Court of Appeal: The Court of Appeal allowed the appeal and quashed the award of the arbitrator. It ruled that public school teachers are protected from unreasonable search and seizure by s. 8 of the Charter if the search and seizure is performed in the workplace by their employers. The nature of the protection afforded differs where a search is conducted by employers rather than the police, but the essential purpose of the right remains the same: section 8 of the Charter protects the reasonable expectation of privacy.

What Was Argued at the SCC?

Appellant: The appellant Board argued that the Court of Appeal wrongly applied a correctness standard and failed to appreciate the workplace context that the arbitrator understood and carefully considered. It further argued that the Charter should not have been applied at all, and even if it did the teacher’s s. 8 rights were not breached. A school board and principal need to have the ability to manage their workplace and deal with a toxic environment.

Respondent: The respondent union argued that the right to privacy extends beyond criminal law. Workers employed by government actors are no less entitled to privacy protections against their employers than suspected criminals are entitled to privacy protections against the police. The right against unreasonable search and seizure applies wherever the state acts, including in the workplace.

What Else Should You Know Before Making a Prediction?

The Court was grappling with the source of the privacy rights here and how these issues are to be decided in the arbitral context. There were also a number of questions about the standard of review because the focus on s. 8 of the Charter only happened at the judicial review stage. Justice Rowe was clear that there cannot be Charter-free zones, which suggests to me he’s inclined to dismiss the appeal, but there are a number of ways for the other judges to approach this case. I’m leaning towards appeal dismissed with the SCC cleaning up some of the statements made by the Court of Appeal, but otherwise finding the Charter applies.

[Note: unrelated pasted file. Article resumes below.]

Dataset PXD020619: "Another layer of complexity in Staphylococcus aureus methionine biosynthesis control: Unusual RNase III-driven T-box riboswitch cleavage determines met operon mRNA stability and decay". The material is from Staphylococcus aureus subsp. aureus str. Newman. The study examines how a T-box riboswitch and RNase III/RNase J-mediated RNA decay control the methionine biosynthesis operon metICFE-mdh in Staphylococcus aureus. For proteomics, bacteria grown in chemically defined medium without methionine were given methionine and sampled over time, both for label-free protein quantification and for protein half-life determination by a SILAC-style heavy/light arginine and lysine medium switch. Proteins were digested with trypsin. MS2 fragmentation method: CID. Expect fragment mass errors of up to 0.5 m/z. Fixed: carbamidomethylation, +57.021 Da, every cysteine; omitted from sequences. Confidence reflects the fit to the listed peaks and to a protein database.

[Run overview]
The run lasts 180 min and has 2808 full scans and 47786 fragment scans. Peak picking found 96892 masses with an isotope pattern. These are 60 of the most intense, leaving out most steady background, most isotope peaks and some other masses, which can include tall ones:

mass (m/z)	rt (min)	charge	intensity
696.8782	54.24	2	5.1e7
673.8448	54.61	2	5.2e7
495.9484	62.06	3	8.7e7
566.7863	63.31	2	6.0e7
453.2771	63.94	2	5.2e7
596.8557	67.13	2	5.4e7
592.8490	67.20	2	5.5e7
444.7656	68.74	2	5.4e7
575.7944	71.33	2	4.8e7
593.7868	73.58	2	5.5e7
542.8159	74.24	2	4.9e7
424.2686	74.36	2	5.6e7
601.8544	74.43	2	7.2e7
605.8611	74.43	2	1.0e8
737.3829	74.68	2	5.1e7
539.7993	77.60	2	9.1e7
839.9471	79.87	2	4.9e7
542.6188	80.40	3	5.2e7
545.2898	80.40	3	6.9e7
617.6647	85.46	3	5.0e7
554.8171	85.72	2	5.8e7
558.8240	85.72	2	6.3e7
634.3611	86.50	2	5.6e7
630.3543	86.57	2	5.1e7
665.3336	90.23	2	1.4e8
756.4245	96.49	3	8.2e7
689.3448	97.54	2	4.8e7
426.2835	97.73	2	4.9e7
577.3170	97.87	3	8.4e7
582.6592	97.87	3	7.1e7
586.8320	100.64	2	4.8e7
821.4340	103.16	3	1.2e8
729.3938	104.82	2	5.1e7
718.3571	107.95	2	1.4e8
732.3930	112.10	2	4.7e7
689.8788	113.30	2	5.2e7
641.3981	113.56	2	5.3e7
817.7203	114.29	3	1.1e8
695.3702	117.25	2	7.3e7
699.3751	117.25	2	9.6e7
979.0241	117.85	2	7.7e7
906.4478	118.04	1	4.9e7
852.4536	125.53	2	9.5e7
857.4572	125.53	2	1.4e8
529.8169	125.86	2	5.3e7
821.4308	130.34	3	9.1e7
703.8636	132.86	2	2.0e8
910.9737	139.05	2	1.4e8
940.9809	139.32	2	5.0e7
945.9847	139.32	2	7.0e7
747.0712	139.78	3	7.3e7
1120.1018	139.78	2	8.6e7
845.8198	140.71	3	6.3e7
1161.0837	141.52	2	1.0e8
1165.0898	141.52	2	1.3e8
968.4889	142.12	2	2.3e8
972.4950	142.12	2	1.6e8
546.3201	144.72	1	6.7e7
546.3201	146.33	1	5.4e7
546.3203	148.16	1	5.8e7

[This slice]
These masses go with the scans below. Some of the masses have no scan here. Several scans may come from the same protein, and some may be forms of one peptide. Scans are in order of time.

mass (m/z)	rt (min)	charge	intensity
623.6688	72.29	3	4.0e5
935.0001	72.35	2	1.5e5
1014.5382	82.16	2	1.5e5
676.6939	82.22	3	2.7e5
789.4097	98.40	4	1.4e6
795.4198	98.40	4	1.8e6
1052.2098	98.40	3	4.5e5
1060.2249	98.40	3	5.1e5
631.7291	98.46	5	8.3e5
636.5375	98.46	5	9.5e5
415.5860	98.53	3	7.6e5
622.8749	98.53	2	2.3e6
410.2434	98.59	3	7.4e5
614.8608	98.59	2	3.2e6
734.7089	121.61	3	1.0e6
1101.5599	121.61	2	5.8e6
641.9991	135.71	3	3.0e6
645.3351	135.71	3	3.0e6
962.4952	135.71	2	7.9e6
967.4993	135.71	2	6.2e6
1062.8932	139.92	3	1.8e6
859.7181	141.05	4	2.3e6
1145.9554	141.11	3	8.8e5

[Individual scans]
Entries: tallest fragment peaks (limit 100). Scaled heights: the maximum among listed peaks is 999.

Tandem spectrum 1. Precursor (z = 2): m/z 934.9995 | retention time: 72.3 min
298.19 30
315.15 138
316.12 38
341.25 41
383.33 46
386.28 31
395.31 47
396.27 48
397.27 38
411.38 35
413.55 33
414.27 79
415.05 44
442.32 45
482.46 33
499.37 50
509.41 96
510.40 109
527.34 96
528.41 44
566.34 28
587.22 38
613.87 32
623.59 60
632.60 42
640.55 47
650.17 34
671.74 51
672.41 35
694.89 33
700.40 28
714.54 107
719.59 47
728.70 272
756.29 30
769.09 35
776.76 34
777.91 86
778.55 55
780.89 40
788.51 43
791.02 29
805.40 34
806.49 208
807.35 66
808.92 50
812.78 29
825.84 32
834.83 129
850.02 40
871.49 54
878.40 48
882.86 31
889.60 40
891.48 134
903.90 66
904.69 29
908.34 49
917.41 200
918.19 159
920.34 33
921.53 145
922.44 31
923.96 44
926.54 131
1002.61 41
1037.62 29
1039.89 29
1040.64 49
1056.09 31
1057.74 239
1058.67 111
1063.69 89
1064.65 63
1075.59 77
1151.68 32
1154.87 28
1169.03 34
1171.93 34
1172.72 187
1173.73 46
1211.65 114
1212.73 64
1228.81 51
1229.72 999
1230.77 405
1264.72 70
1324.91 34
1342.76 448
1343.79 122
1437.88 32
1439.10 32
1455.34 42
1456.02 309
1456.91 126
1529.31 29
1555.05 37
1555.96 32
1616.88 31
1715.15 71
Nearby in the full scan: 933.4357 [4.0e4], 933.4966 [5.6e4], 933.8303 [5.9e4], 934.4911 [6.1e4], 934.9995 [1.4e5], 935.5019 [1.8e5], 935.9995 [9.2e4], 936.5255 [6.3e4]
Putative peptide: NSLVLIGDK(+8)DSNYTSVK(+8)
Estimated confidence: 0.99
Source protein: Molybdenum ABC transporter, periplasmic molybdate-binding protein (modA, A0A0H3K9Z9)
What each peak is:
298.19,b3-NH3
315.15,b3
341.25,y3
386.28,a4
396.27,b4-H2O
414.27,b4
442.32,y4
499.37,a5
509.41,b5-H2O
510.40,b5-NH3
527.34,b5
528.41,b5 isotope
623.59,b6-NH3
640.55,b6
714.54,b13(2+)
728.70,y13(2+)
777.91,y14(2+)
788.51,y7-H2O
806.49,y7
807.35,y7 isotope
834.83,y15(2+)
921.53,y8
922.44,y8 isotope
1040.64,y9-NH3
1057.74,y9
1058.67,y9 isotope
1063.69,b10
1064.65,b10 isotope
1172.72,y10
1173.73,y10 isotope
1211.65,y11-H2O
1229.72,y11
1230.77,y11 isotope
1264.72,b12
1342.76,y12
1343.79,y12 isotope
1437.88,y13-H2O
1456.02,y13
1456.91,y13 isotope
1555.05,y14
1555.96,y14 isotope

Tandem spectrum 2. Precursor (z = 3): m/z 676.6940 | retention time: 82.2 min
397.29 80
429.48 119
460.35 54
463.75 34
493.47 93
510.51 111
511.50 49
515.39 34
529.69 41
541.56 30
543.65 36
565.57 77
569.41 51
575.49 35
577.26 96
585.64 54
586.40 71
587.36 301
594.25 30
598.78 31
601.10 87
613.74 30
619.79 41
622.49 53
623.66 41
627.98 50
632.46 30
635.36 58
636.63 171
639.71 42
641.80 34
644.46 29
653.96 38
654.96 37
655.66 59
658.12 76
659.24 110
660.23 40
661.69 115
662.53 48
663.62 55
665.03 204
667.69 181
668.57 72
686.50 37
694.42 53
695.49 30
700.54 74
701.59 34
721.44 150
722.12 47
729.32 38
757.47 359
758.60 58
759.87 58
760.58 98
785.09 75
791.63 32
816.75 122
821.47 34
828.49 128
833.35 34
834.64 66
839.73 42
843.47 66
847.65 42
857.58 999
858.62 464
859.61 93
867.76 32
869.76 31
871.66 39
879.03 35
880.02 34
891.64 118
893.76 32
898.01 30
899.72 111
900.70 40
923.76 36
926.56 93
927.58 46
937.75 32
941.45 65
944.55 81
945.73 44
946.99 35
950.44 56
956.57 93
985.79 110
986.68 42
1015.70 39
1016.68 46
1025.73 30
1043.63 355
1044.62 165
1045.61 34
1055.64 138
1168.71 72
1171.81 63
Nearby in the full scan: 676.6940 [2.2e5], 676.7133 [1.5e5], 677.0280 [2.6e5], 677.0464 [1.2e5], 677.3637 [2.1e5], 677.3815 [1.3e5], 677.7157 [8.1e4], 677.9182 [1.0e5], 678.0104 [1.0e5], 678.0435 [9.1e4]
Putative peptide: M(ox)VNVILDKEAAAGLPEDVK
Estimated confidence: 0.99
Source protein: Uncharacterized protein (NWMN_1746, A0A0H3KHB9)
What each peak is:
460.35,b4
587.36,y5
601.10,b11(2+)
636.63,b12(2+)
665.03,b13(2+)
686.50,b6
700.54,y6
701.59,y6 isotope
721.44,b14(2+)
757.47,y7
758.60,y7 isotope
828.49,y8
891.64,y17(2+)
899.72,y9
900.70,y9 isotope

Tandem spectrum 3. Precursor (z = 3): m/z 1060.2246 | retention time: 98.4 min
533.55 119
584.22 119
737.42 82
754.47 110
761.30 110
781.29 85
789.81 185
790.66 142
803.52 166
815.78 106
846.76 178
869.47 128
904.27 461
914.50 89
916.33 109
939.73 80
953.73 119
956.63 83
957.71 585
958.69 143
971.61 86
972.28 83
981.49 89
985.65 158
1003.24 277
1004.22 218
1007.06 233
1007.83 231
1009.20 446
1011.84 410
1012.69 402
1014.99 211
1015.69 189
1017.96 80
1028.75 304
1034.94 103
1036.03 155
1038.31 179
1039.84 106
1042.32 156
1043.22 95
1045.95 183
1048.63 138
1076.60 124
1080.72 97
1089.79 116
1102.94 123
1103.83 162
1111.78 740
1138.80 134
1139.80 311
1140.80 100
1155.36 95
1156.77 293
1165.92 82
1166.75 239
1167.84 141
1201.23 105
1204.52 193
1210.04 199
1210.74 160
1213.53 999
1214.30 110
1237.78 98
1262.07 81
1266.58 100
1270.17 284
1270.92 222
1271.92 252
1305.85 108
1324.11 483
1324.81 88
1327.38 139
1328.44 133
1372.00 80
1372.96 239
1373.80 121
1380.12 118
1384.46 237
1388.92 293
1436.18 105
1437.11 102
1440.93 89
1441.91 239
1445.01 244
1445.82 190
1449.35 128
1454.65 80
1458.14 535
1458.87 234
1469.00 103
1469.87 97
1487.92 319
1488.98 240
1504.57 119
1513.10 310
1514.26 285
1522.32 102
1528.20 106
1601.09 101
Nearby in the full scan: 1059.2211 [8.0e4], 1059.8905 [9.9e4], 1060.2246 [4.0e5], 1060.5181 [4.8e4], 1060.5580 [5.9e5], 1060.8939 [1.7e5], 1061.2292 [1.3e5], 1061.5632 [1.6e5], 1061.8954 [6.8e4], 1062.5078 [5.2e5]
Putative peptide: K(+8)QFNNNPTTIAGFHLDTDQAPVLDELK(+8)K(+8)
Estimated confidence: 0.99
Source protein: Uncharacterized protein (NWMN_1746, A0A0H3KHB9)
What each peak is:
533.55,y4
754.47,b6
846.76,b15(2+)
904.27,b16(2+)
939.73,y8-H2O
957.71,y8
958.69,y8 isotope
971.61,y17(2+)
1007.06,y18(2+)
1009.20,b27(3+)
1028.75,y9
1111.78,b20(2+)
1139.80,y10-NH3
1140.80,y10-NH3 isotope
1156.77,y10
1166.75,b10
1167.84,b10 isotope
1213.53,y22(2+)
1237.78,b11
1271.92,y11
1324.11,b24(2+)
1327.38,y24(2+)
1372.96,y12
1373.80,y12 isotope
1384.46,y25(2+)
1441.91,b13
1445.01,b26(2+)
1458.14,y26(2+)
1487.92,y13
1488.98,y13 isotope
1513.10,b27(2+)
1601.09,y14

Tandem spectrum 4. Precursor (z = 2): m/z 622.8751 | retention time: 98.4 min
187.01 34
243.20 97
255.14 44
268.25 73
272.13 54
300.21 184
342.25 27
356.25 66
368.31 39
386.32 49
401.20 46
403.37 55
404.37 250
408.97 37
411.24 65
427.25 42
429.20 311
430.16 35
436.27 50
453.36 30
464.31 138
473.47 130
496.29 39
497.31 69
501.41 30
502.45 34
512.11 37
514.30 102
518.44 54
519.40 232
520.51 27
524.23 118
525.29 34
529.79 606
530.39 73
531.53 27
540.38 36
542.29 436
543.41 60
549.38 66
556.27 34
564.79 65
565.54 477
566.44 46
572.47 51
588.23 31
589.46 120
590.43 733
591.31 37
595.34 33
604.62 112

Previous Prediction: Don’t Call it a Secret Trial

On June 7, 2024, the SCC released its decision in Canadian Broadcasting Corp. v. Named Person, 2024 SCC 21

Held (9:0): Appeal allowed in part and remitted to Court of Appeal so that it can make public a redacted version of the trial judgment.

Key Points:

  • Under the open court principle, every person, as a general rule, has the right to access the courts, to attend hearings, to consult court records and to report on their content. One exception is informer privilege, which is a rule that protects the identity of those who give information related to criminal matters in confidence.
  • When a court proceeds in camera, it is important that it rigorously apply the guiding rule from Named Person v. Vancouver Sun, 2007 SCC 43, requiring it to protect informer privilege while minimizing, as much as possible, any impairment of the open court principle.
  • In the present case there was no “secret trial”. The criminal proceeding against the person began and moved forward publicly until they filed a motion for a stay of proceedings, which was then heard in camera. The Court of Appeal should not have used the expression “secret trial”, which could have suggested that the person had been convicted following a secret criminal proceeding.
  • The very concept of “secret trial” does not exist in Canada.

Predictions: 87% of players correctly predicted that the appeal would be allowed.

-Tom Slade